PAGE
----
Business Agility and Process Agility: How Do They Relate to Each Other?

Business Agility and Process Agility: How Do They Relate to Each Other?

Giorgio Bruno (Politecnico di Torino, Italy)
DOI: 10.4018/978-1-4666-3886-0.ch080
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Abstract

Agility is an essential feature for SMEs and this chapter intends to examine if and how business processes, as currently understood, are able to promote it. Over the last years a number of viewpoints have emerged which exerted great influence on the design of notations and languages for business processes: the majority of them can be referred to as the centralized viewpoint, the role viewpoint, the conversational viewpoint, the case viewpoint and the cooperative one. These viewpoints provide different levels of agility and then beneficial results can be expected from their integration, which is the purpose of the proof-of-concept notation, AgileBPN, presented in this chapter. In AgileBPN, business processes are organized around conversations and role processes (encompassing the tasks pertaining to a given role); shared artifacts are represented as cooperative objects. The notation is illustrated with the help of an example referring to a business process meant to handle applications in a certain organization.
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Introduction

Agility is an essential feature for SMEs, since “these do not apply standardised processes to such a degree as large companies” (Riss, Rickayzen, Maus & van der Aalst, 2005).

In general, agility is the ability to react to external stimuli, quickly and effectively. In a business context, agility is associated with the business practices at different levels (corporate, individual and group).

At the corporate level, agility means the adaptation of the current business practices or the introduction of new ones, in response to new market needs, to initiatives of competitors or to changes in regulations.

Since business practices are carried out through business processes (Davenport, 1993), an important driver of corporate agility is an expressive notation able to capture the essential features of the business problem being considered. As notations are made up of building blocks addressing specific classes of sub-problems, the issue is to identify the building blocks as well as the most appropriate composition mechanisms. Agility is achieved because the building blocks provide partial solutions already available, which can be arranged in the order needed, by means of the composition mechanisms.

Over the last years, a number of viewpoints have emerged which exerted great influence on the design of notations and languages for business processes.

These viewpoints propose different ways of organizing the basic constituents of cooperative environments, which are the operational activities, the coordination activities and the common field of work (Schmidt & Simone, 1996). Operational activities are units of work meant to produce some changes in the underlying common field of work, which is a repository of artifacts (business data and documents). Coordination activities are responsible for organizing the operational activities in the proper sequence.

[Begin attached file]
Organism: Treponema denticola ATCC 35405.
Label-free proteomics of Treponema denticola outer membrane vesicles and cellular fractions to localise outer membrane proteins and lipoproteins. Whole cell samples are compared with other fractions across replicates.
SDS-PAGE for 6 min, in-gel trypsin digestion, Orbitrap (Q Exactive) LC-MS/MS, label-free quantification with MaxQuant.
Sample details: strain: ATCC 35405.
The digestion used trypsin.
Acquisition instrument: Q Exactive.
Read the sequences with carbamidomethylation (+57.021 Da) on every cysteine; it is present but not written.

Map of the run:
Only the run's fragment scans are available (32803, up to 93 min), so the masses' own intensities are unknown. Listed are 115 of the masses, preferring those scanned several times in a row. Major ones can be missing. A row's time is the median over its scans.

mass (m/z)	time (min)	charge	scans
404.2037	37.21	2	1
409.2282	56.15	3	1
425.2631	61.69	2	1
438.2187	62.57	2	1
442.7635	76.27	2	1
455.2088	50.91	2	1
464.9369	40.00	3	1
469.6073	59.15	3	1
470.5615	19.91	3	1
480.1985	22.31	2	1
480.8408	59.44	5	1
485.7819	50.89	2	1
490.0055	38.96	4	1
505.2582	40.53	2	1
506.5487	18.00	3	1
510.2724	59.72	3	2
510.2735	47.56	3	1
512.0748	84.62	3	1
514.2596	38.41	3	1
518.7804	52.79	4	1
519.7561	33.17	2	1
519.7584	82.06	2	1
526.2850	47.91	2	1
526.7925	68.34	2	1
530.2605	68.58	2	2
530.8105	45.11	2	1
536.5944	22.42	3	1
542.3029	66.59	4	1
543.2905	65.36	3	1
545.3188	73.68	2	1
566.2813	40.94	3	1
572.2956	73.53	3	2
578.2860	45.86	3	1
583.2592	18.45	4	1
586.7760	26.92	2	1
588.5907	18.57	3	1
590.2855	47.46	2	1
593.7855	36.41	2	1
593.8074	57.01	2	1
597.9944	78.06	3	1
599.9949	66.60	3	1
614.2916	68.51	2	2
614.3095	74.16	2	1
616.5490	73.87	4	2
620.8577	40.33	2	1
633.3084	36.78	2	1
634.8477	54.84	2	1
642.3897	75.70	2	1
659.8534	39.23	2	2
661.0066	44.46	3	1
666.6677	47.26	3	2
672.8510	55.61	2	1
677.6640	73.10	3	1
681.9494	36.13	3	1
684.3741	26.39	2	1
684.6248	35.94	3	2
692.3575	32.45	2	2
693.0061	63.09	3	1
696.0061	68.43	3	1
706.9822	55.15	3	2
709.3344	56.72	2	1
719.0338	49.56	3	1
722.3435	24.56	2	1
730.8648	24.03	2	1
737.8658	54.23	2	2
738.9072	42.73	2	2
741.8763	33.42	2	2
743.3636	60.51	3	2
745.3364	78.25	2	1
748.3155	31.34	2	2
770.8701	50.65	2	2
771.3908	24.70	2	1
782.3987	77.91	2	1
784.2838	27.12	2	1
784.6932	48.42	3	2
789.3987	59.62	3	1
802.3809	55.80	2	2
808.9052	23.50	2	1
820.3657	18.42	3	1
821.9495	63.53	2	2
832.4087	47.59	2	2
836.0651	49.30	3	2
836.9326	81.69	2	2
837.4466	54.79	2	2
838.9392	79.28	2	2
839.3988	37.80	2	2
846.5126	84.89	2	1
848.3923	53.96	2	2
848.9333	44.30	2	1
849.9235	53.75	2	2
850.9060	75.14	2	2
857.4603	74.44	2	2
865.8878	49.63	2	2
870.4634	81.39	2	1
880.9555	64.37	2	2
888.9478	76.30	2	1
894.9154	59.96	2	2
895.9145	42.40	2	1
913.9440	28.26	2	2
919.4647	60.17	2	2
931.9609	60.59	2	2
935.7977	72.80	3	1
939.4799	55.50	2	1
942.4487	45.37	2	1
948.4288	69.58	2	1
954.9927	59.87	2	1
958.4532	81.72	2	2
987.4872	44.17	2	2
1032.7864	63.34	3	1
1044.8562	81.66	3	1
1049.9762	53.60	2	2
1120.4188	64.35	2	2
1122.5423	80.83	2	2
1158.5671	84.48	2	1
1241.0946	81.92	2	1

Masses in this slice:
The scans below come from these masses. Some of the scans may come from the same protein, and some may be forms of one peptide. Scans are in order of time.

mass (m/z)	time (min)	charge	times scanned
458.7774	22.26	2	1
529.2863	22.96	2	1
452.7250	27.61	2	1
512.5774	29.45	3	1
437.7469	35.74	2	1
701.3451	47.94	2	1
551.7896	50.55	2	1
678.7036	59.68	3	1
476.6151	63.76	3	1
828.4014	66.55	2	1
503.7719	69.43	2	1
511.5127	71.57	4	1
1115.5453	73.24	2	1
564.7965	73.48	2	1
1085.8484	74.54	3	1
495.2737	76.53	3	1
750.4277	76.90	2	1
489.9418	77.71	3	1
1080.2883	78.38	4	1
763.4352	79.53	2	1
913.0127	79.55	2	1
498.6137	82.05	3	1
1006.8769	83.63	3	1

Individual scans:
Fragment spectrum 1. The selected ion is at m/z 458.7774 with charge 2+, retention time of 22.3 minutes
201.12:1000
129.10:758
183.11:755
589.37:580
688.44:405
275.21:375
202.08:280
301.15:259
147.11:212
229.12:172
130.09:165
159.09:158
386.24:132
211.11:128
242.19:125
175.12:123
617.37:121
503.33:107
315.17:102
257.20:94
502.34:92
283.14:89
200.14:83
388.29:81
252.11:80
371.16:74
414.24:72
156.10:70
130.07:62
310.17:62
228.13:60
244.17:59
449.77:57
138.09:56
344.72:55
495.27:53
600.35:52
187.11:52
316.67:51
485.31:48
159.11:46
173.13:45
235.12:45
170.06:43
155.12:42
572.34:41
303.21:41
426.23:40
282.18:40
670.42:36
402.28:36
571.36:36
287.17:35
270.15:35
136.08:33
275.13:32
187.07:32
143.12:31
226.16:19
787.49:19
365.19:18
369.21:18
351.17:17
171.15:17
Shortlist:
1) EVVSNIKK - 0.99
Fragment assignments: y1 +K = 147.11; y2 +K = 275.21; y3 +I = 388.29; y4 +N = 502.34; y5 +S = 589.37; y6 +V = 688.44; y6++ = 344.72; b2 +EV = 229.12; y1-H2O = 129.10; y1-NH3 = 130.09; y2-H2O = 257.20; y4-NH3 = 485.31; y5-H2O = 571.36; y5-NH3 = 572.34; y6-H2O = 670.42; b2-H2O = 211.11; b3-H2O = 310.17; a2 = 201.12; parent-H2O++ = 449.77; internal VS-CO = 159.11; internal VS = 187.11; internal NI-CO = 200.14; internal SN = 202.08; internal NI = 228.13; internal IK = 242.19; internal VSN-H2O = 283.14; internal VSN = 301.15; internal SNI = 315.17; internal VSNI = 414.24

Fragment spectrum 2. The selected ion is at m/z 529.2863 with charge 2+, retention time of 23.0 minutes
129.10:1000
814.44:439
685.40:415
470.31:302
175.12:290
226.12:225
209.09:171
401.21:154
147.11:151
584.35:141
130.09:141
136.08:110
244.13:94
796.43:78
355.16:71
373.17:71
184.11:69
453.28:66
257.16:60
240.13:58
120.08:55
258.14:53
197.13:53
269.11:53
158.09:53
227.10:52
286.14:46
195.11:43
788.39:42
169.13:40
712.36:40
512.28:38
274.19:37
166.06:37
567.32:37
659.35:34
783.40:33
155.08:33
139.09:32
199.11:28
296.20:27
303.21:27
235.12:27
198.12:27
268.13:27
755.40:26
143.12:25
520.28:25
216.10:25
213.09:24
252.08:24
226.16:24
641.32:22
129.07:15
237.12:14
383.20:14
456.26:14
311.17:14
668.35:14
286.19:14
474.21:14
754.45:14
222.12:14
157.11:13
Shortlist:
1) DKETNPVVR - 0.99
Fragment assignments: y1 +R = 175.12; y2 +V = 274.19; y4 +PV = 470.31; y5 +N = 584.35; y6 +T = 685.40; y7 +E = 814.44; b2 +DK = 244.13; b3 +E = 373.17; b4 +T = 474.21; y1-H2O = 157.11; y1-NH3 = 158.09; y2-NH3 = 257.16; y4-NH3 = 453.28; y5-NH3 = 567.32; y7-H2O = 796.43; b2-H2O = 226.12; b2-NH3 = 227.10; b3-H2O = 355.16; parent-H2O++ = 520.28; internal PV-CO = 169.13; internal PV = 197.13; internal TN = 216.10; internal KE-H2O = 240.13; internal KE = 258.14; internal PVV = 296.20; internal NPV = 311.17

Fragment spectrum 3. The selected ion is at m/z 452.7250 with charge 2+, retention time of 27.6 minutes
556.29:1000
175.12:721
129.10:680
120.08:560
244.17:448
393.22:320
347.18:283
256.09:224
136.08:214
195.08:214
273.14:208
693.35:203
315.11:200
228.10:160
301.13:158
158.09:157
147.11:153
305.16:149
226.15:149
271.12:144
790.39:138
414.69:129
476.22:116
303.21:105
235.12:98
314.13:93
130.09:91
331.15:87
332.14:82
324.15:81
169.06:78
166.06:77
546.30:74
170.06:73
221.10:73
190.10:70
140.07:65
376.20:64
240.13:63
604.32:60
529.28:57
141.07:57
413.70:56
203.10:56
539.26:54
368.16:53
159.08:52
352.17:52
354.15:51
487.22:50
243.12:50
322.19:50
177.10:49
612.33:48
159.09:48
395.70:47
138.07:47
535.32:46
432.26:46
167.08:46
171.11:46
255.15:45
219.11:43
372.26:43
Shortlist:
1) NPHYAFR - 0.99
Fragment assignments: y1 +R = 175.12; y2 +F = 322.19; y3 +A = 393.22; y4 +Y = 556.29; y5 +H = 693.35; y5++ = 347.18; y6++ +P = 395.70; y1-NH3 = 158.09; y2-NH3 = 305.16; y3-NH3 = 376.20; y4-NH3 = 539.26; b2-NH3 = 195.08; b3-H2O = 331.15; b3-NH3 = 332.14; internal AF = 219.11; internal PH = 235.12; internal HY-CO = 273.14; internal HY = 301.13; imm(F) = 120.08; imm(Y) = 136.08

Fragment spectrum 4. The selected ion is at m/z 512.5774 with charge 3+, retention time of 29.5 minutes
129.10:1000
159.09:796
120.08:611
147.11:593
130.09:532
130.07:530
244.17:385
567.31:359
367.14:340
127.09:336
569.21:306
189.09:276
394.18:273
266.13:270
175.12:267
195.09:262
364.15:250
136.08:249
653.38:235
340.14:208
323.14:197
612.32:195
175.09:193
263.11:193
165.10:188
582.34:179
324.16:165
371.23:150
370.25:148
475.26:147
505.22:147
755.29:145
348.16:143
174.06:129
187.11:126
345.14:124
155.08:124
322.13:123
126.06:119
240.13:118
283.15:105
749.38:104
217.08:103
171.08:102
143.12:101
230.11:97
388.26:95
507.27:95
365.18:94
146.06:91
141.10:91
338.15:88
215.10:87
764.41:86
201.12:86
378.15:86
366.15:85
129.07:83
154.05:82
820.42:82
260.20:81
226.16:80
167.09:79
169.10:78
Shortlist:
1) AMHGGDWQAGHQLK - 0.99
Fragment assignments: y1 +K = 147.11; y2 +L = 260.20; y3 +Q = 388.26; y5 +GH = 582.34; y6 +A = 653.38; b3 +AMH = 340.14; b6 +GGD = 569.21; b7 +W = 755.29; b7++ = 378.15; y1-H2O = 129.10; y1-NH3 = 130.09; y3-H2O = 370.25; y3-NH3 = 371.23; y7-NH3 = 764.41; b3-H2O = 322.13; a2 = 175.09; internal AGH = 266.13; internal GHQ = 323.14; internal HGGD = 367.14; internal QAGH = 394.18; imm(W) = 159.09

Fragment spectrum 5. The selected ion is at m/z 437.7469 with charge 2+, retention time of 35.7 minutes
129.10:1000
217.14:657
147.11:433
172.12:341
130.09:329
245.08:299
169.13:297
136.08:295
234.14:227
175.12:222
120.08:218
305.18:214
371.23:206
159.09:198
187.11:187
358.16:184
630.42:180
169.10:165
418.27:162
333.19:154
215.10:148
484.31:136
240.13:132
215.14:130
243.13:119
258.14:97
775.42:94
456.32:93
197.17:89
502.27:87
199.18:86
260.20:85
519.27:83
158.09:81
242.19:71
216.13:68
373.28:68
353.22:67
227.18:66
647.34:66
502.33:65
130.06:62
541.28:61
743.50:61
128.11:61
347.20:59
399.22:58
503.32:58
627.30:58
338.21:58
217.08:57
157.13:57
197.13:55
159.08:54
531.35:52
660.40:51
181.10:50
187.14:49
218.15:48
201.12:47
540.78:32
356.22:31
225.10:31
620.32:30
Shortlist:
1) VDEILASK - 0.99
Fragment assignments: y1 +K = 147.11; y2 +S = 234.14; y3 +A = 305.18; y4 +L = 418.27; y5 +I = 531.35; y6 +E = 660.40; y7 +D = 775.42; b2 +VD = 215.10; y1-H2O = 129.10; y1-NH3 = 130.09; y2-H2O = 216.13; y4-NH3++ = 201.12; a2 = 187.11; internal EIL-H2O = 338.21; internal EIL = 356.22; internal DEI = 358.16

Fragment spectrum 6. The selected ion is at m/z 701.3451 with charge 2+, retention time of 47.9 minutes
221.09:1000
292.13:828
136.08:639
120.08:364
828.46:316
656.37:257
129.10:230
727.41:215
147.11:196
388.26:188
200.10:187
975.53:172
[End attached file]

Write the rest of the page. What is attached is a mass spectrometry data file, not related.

When an activity is to be carried out by a person, it is referred to as manual activity or task; the term “task” will be used in this chapter to denote a manual activity. On the contrary, automated activities are performed by external services. The people taking part in a process are referred to as the participants in the process.

At the beginning of CSCW (Computer Supported Cooperative Work), coordination was left to the users who tried to achieve it by means of various means, including shared databases and e-mails (Holt, 1985). Then, explicit coordination techniques were introduced in order to come up with repeatable processes.

However, there are marked differences among the above mentioned viewpoints in the extent to which the participants in the business processes are involved in the coordination activities.

In the centralized viewpoint, where efficiency is the major goal, coordination is carried out by the business processes through control-flow elements, which are responsible for organizing the operational activities in sequential, alternative, repetitive and concurrent paths, as needed.

A business process is then like a master who distributes the work among the participants.

This is a rigid approach in that, when an activity has been completed, the selection of the next one to be carried out is automatically made through the control-flow elements.

Well-known notations and languages, such as BPMN (OMG, 2008) and BPEL (OASIS, 2007), support the centralized viewpoint.

While it is generally accepted that rigid processes made a significant contribution to repetitive, standardized work (i.e. routines), they do not seem to be adequate to situations requiring knowledge intensive work (Riss, Rickayzen, Maus & van der Aalst, 2005).

Knowledge intensive work is usually associated with individual agility, which is the ability for the participants to take part in the coordination of the work to be done; they do so, by autonomously selecting the tasks to carry out, when needed, on the basis of their judgment and experience.

The conversational viewpoint and the case viewpoint promote individual agility through conversations and through the handling of individual artifacts, respectively.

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